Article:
Why VCs are easier to raise from than Angels
Picking up with the flipside of the last blog post, this post explores why VCs are sometimes easier to raise from angels. Generally, angels have 2 key disadvantages: 1) they’re not professional investors, and 2) check sizes tend to be smaller.
Tackling the second issue first, the main reason it’s difficult to raise an angel round of any size is simply check size. For a round of $500k this may not be an issue, but if your typical angel writes $10–50k checks, then you’re looking at at least 25–30 to fill out a round. Figure you only convert 10% (at best) of your meetings — that’s a lot of angels you’ve got to go and find. And a lot of time. Whereas one lead investor plus one smaller fund could fill a million dollar round in far fewer meetings. So there’s your first reason — a VC can be almost a one stop shop (even if it’s a longer diligence process), whereas angels can be a bit like herding cats.
As to the larger issue here, that angels aren’t professional investors. I won’t get into defining “professional” or whether diligence matters, etc, here, as those are deep waters. The key to this comment is around having a committed pool of capital that needs to be deployed by a team paid to invest it. For VCs, the dirty secret is we need great entrepreneurs as much as (maybe more than!) you need our money. We raise money from our LPs (which by the way, is just as hard as your fundraise — I’ve done both!), then have to put it to work. We’re therefore required to find good deals, and make a certain number of investments, and we need to make the time to do so. Angels have a mindshare and walletshare issue at times. They tend to be successful and relatively busy — so you get someone close to investing, then your close could be put off because of their trip to Russia, or by a personal family issue. Funds are more difficult to derail. Angels also don’t need to invest — they could always just buy another Porsche with their $50,000. And therein lies the biggest challenge with angels. You not only need to be the best venture style investment they’re seeing, not just the best investment they’re seeing across sectors, but also beat out non-investments like lifestyle consumption.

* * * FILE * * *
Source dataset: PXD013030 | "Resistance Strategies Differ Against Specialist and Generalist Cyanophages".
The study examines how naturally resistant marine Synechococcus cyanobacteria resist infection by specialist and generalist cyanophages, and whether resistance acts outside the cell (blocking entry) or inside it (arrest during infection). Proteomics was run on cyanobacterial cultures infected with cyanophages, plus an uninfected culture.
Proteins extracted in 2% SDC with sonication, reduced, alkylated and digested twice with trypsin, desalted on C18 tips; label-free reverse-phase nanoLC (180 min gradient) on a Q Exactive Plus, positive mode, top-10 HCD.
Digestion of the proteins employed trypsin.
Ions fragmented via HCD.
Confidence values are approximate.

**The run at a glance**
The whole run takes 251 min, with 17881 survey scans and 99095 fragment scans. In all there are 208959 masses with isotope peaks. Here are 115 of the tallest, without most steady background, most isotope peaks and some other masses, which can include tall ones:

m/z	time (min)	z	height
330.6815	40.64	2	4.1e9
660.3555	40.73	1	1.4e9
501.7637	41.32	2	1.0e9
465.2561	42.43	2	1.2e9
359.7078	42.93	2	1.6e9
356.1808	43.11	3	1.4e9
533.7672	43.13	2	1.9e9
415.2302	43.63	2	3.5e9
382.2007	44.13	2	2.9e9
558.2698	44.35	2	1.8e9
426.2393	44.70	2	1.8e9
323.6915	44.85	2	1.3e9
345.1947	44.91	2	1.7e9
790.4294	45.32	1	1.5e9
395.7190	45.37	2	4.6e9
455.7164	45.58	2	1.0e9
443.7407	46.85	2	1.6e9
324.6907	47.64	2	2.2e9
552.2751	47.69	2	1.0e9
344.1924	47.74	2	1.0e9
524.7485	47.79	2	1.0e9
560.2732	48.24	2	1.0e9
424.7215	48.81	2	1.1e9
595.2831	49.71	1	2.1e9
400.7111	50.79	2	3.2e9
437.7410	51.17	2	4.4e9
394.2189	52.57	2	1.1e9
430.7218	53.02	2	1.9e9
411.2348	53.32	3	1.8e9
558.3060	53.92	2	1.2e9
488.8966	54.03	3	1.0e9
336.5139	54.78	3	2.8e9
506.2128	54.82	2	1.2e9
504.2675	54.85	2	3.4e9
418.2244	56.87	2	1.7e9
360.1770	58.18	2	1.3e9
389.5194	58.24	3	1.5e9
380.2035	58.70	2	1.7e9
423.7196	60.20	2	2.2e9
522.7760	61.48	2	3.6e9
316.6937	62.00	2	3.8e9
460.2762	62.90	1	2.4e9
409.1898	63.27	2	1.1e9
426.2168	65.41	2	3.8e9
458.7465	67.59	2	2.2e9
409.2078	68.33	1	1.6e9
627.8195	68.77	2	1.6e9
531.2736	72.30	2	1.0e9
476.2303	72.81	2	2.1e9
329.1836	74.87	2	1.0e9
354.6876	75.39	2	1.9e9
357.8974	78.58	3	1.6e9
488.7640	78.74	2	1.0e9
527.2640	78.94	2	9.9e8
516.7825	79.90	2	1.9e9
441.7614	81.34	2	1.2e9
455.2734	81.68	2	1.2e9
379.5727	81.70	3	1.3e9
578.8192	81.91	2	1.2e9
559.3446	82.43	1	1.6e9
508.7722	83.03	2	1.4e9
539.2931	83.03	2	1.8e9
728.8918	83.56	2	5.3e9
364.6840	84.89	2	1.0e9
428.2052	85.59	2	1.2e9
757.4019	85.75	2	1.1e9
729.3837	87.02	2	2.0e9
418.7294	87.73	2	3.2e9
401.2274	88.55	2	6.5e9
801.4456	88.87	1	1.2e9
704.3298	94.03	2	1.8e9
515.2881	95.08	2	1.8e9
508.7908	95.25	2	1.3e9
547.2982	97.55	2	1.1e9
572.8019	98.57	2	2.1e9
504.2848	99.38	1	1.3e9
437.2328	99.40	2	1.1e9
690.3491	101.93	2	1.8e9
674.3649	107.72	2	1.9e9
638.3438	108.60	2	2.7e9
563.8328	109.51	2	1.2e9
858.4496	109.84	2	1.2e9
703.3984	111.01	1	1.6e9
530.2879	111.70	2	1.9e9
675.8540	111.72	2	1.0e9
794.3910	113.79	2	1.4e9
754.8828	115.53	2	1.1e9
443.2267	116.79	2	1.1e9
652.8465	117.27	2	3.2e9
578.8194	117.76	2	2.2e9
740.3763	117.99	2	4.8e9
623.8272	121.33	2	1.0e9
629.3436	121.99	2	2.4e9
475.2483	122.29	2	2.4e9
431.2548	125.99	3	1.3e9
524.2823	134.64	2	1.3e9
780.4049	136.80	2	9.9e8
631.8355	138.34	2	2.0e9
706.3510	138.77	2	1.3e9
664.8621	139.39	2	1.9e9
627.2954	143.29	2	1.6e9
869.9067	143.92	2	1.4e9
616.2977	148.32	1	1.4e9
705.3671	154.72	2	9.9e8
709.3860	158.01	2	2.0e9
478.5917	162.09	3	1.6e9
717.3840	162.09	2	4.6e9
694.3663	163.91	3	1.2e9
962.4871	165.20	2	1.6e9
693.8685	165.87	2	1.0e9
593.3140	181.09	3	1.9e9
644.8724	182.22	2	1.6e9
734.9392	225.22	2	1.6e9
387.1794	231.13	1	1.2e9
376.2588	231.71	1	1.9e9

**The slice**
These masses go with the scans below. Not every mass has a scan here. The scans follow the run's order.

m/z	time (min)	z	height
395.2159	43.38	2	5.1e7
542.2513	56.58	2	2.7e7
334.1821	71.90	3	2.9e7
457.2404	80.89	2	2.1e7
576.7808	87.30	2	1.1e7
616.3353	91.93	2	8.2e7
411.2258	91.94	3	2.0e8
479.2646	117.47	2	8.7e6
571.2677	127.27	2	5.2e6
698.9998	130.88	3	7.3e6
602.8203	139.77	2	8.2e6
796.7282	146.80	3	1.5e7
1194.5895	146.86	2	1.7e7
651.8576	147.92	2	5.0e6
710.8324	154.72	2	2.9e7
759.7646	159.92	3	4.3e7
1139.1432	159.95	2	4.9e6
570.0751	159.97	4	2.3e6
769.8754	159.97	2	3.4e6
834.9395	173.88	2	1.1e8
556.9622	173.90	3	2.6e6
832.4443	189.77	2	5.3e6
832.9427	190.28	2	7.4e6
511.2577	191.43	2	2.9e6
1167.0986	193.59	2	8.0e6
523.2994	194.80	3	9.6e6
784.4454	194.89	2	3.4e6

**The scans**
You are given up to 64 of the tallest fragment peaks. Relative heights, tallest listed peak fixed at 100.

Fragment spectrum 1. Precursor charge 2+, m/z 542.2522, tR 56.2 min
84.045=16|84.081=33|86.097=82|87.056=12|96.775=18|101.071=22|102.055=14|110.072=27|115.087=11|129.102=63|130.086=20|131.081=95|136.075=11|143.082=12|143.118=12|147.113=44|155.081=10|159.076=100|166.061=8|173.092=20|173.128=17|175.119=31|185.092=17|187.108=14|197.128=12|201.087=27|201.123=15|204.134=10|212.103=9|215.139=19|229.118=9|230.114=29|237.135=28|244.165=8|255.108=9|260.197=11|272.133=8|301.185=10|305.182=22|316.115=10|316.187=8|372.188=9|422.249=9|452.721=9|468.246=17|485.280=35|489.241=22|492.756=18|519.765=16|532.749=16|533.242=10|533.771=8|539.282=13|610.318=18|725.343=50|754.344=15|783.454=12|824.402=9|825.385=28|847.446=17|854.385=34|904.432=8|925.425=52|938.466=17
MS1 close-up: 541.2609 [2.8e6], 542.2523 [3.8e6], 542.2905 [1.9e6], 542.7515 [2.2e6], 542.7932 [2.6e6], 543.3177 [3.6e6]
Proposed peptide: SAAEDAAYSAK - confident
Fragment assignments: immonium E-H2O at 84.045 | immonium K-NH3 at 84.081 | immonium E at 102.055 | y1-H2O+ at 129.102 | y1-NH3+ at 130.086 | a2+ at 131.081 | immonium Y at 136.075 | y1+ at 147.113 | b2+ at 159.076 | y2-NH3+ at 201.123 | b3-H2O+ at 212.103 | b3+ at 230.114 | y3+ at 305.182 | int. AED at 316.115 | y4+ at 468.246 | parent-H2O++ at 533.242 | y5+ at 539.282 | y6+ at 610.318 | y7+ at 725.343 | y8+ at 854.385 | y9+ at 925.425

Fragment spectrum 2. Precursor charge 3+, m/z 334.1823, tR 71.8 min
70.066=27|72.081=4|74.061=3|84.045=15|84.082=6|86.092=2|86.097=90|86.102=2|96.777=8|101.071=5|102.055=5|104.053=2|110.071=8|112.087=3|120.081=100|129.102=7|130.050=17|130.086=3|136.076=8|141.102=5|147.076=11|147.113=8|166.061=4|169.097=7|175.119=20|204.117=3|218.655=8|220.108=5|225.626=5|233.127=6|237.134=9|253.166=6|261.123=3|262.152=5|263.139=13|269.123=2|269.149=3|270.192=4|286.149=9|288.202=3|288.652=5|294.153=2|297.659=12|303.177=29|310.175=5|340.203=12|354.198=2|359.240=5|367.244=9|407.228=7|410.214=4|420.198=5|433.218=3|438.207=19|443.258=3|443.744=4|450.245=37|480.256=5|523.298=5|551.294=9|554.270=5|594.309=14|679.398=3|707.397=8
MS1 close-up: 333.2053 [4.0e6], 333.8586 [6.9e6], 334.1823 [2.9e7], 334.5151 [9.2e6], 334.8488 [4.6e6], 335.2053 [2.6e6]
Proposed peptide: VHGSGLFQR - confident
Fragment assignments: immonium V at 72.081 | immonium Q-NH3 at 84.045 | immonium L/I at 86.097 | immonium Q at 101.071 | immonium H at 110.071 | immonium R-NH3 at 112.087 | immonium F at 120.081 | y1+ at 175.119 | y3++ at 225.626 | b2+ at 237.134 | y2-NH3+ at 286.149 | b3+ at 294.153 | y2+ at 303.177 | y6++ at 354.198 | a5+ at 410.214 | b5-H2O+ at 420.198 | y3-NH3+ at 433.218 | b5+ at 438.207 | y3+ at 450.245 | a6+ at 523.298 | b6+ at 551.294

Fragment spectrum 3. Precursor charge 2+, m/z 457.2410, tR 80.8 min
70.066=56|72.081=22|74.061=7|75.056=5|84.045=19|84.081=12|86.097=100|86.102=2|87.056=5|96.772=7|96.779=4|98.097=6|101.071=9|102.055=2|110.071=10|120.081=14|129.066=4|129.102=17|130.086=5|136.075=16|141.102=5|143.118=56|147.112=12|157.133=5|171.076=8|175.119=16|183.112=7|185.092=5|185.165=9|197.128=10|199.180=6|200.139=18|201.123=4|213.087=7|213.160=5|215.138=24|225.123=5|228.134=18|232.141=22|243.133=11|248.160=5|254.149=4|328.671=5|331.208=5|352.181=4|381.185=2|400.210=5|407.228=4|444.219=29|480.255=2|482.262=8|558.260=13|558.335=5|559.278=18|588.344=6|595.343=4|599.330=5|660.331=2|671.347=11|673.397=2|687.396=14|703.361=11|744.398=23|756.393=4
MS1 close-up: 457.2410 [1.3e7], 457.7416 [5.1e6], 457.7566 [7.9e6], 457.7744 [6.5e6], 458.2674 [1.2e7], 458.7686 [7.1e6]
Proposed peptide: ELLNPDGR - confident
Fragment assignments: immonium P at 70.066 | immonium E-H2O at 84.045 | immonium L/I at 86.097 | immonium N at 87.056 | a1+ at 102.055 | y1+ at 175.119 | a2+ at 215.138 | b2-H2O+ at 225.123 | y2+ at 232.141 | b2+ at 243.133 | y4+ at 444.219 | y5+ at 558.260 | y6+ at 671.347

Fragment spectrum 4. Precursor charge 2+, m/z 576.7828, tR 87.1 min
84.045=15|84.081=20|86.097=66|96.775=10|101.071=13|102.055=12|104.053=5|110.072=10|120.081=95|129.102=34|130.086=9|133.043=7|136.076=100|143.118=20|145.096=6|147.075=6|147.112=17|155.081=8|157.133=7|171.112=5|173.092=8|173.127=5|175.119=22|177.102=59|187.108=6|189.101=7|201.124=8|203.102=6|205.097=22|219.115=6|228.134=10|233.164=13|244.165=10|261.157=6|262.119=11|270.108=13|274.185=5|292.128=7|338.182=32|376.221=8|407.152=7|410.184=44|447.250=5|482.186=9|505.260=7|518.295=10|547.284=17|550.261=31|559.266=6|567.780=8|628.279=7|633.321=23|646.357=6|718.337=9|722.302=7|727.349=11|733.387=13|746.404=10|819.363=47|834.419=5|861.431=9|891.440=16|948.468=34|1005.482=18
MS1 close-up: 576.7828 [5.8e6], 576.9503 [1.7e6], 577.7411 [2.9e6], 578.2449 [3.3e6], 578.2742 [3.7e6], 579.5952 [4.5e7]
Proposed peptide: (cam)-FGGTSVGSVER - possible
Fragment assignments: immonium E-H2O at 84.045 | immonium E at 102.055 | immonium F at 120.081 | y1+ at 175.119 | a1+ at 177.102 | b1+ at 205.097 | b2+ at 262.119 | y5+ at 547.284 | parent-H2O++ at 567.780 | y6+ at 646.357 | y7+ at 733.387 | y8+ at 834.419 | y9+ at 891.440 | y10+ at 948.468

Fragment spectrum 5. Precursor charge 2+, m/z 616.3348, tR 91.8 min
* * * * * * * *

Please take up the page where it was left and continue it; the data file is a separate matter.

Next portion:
These factors make angels a bit less predictable than funds. In some cases, that can be great — money comes in quickly with little diligence, in others this process can be maddening to entrepreneurs.